For art workers, fairs represent the culmination of months of labour. Jemaimah Campos is a manager at the Bacolod-based Orange Project—one of the few local, artist-run galleries from outside the Metro Manila region that participate in Art Fair Philippines. She says she feels butterflies in her stomach before every fair. For gallery staff, there is the pressure to execute a good booth—but, as the face of the gallery, to look presentable, too. “[You must look] like you didn’t just sleep for two hours,” she says, laughing.

In the weeks leading up to the fair, gallery workers frantically meet deadline after deadline. They submit exhibit concepts to organisers. They coordinate with artists to create new works. They pack and deliver dozens of works, then carefully install them at their booths. But they feel the greatest pressure on the actual fair days—the pressure to sell.

Where do the profits go?

According to the 2023 Art Market Report by Art Basel and UBS, galleries reported that they derived 35% of their business in 2022 from participating in fairs. For spaces like Orange Project, Art Fair Philippines is especially crucial—collectors are concentrated in Manila, and harder to come by in the country’s other regions. “That’s why we’re also trying our best to present a really great show,” says Campos, “so that we can sustain the whole year at Orange.”

MONO8 participates in international fairs such as S.E.A. Focus and Art Dubai, but Bautista shares that Art Fair Philippines is their biggest fair of the year. “It’s kind of a make or break thing,” she says. As with Orange Project, fair sales sustain their operations for the rest of the year, including their exhibition and mentorship programmes. The profits also allow them to explore more ambitious projects. “[A]t the moment the market is probably not favourable to these practices,” says Bautista, “but they’re important.”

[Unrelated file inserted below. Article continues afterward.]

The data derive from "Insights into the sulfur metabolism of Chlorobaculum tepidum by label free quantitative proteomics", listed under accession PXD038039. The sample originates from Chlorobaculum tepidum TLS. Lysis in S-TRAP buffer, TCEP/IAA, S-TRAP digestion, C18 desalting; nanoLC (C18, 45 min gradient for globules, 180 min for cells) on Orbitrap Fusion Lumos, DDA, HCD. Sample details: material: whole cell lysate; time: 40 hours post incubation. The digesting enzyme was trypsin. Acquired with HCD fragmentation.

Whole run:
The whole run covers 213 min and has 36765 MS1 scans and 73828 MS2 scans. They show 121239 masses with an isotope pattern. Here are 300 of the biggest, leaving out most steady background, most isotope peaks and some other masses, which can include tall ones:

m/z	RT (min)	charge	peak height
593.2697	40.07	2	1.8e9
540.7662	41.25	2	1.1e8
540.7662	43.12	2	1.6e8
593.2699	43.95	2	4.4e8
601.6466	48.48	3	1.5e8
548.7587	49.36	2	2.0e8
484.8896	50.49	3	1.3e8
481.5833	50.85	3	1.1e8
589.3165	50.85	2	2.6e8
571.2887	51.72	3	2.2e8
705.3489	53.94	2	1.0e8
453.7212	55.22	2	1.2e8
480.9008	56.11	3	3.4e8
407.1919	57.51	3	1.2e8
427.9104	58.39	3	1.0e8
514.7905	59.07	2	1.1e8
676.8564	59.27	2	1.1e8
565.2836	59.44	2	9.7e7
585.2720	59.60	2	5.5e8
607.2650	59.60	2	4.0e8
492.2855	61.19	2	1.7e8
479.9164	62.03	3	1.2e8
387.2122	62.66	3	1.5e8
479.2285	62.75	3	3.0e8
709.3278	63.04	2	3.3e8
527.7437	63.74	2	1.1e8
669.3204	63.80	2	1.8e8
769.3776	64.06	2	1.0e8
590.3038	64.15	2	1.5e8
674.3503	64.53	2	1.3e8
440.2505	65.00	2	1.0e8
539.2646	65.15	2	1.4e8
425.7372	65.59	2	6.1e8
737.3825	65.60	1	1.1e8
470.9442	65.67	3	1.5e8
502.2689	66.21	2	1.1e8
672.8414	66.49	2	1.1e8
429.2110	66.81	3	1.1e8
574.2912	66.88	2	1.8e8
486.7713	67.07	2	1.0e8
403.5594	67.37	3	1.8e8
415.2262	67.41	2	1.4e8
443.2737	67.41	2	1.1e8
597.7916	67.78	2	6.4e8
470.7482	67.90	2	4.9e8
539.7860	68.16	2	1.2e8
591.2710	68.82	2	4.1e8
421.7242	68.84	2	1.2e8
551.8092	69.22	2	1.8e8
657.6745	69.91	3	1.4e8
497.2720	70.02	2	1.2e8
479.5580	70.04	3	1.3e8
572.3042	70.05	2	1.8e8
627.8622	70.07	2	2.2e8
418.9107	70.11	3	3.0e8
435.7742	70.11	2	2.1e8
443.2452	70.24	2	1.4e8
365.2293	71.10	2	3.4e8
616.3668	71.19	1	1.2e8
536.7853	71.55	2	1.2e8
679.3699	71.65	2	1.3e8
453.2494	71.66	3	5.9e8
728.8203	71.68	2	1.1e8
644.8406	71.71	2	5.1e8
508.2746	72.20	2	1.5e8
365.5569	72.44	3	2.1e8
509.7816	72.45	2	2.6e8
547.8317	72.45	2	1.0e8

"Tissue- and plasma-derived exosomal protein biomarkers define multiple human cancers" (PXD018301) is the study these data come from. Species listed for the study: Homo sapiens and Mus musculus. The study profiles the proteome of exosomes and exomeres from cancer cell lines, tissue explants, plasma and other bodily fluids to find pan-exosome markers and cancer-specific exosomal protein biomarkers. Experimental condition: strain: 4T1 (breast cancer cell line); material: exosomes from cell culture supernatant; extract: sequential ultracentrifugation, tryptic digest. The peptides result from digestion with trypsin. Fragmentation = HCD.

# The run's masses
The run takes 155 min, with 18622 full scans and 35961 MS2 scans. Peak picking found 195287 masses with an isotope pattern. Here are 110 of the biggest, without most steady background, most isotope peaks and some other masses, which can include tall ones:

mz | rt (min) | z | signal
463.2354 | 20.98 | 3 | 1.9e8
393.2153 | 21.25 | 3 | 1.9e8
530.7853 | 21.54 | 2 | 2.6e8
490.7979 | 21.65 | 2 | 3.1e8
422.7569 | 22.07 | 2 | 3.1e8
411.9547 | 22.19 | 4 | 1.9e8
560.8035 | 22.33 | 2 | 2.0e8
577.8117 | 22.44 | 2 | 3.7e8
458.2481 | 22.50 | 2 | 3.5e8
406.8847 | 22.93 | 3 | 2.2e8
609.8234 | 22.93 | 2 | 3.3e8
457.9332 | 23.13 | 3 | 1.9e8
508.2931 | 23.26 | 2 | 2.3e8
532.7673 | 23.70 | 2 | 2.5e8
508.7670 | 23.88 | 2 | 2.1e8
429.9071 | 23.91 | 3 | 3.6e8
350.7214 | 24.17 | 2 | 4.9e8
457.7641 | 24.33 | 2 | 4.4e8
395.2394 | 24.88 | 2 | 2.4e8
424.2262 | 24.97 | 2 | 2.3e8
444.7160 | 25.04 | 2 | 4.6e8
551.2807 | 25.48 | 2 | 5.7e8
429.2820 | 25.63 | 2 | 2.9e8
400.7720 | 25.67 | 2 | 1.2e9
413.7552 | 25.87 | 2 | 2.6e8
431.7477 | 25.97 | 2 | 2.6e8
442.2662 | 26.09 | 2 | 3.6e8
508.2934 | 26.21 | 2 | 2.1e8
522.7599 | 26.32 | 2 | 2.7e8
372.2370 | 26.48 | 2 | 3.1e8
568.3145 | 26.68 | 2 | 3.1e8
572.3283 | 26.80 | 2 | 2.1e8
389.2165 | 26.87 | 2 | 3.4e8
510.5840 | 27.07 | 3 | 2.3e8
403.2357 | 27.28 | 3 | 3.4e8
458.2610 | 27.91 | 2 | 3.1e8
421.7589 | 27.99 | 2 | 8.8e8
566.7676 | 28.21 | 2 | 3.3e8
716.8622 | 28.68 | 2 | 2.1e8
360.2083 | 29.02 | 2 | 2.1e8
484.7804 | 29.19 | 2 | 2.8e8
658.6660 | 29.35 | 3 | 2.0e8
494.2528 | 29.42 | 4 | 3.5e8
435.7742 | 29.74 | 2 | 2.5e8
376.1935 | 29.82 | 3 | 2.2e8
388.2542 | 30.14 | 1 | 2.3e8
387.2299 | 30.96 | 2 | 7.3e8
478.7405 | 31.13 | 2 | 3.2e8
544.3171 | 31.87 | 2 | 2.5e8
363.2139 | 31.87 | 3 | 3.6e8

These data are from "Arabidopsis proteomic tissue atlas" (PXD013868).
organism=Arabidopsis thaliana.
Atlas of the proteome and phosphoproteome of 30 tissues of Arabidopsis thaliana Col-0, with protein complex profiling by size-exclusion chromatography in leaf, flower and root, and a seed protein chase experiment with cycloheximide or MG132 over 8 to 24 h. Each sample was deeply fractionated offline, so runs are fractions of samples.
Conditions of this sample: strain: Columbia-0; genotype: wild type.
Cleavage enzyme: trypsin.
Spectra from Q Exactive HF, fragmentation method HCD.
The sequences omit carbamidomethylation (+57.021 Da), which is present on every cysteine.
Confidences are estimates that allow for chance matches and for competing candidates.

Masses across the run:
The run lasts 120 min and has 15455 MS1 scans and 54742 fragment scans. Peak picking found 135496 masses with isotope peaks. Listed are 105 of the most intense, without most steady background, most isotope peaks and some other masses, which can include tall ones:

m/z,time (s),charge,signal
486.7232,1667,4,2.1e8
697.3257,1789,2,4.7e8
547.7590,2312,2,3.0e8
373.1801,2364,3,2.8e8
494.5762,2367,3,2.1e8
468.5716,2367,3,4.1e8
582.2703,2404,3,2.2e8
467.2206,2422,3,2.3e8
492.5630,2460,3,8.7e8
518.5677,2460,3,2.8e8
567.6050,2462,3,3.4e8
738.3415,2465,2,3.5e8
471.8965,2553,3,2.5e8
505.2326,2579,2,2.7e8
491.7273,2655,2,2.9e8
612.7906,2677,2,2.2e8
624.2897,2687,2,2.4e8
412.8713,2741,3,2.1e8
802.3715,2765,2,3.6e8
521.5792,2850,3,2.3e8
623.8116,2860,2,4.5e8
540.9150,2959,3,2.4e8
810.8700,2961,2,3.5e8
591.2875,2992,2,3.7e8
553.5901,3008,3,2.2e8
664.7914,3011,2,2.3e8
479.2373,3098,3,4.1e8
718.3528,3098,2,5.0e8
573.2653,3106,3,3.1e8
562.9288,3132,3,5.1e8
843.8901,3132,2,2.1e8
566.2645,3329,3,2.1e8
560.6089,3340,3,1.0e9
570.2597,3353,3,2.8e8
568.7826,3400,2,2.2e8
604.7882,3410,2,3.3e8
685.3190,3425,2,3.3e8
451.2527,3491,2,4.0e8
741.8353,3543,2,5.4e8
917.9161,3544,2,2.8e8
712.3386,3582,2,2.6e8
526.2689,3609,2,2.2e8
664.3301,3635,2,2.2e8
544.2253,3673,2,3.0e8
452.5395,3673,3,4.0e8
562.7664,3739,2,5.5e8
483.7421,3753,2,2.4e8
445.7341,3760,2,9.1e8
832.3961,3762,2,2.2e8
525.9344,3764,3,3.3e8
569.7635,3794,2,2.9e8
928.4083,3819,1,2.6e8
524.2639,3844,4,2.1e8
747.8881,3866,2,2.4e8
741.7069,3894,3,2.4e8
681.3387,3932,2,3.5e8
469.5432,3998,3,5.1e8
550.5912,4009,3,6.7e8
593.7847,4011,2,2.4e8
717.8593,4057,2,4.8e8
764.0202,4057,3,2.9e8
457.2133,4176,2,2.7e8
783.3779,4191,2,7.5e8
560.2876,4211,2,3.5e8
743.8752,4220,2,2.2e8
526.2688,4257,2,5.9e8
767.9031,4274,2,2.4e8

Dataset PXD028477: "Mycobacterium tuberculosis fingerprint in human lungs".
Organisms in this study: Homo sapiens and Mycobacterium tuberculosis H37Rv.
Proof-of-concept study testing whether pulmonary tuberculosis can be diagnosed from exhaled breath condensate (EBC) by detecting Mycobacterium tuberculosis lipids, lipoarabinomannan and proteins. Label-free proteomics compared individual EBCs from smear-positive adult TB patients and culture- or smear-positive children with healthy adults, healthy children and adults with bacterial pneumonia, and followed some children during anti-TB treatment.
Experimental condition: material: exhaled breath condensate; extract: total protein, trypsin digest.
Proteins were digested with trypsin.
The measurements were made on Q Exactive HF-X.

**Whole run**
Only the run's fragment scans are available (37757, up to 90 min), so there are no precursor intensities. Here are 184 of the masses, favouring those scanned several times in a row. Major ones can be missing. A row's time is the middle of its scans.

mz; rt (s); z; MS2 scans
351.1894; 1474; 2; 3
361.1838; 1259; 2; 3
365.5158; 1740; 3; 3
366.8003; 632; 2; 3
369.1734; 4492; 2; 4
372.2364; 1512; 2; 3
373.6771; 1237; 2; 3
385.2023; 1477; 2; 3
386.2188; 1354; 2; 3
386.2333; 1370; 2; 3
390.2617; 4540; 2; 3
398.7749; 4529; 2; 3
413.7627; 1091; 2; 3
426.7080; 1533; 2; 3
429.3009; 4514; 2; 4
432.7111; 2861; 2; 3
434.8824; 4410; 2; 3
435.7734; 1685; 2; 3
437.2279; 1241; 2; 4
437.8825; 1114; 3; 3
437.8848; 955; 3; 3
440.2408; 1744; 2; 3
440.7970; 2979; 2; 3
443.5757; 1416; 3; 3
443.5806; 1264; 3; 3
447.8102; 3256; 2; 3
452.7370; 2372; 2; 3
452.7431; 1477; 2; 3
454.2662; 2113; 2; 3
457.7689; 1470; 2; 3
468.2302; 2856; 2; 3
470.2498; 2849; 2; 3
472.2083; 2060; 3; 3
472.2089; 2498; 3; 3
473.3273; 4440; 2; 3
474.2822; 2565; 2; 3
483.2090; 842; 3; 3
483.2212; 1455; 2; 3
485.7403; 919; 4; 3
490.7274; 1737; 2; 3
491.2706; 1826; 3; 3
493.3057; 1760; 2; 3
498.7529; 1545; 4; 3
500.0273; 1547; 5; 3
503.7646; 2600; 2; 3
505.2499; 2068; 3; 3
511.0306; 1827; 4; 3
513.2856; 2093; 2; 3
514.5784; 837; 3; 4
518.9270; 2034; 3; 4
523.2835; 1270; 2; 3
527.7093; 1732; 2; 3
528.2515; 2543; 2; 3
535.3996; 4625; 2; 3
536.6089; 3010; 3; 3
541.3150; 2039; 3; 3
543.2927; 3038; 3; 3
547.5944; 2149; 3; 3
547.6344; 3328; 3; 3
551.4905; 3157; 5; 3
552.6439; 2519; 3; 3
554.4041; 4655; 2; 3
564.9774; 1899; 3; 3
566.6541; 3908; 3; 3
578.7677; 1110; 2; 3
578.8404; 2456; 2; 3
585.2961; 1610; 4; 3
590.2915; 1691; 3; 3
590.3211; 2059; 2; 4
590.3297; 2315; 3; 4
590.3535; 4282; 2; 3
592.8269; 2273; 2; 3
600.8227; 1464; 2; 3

A quiet moment.

Teams of artists, assistants, sales people, designers, and installers thus work overtime to present stellar booths. Yet, when galleries do succeed, the rewards don’t always trickle down. Sayoka Takemura, curator and head of projects at MONO8, observed that those who exert the most manual labour, such as art handlers, tend to receive the smallest share of profits. “Which I find really strange,” says Takemura. “Because even with the artists, and even if the director and curator have ideas in mind, [these are] all just ideas if no one’s able to put it up for them in the way they want.”

I remember seeing an artwork years ago, which vividly captured this jarring contrast in the art world. The painting, titled Babala sa Abala, is by social realist artist Antipas Delotavo. A gold, ornate frame is painted on the centre of the canvas — but the image inside it is pure white, almost as if it were erased. Instead, Delotavo directs us to look outside the frame, where he paints the banal, everyday lives of workers. A woman looks down at her broom; a man holds a rag like an extension of his arm. Below the gold frame, a labourer rests. In English, the rhyming title roughly translates to: “A word of caution to the busy.” The work reminds us that the polished frames and floors of the art world always come at a cost.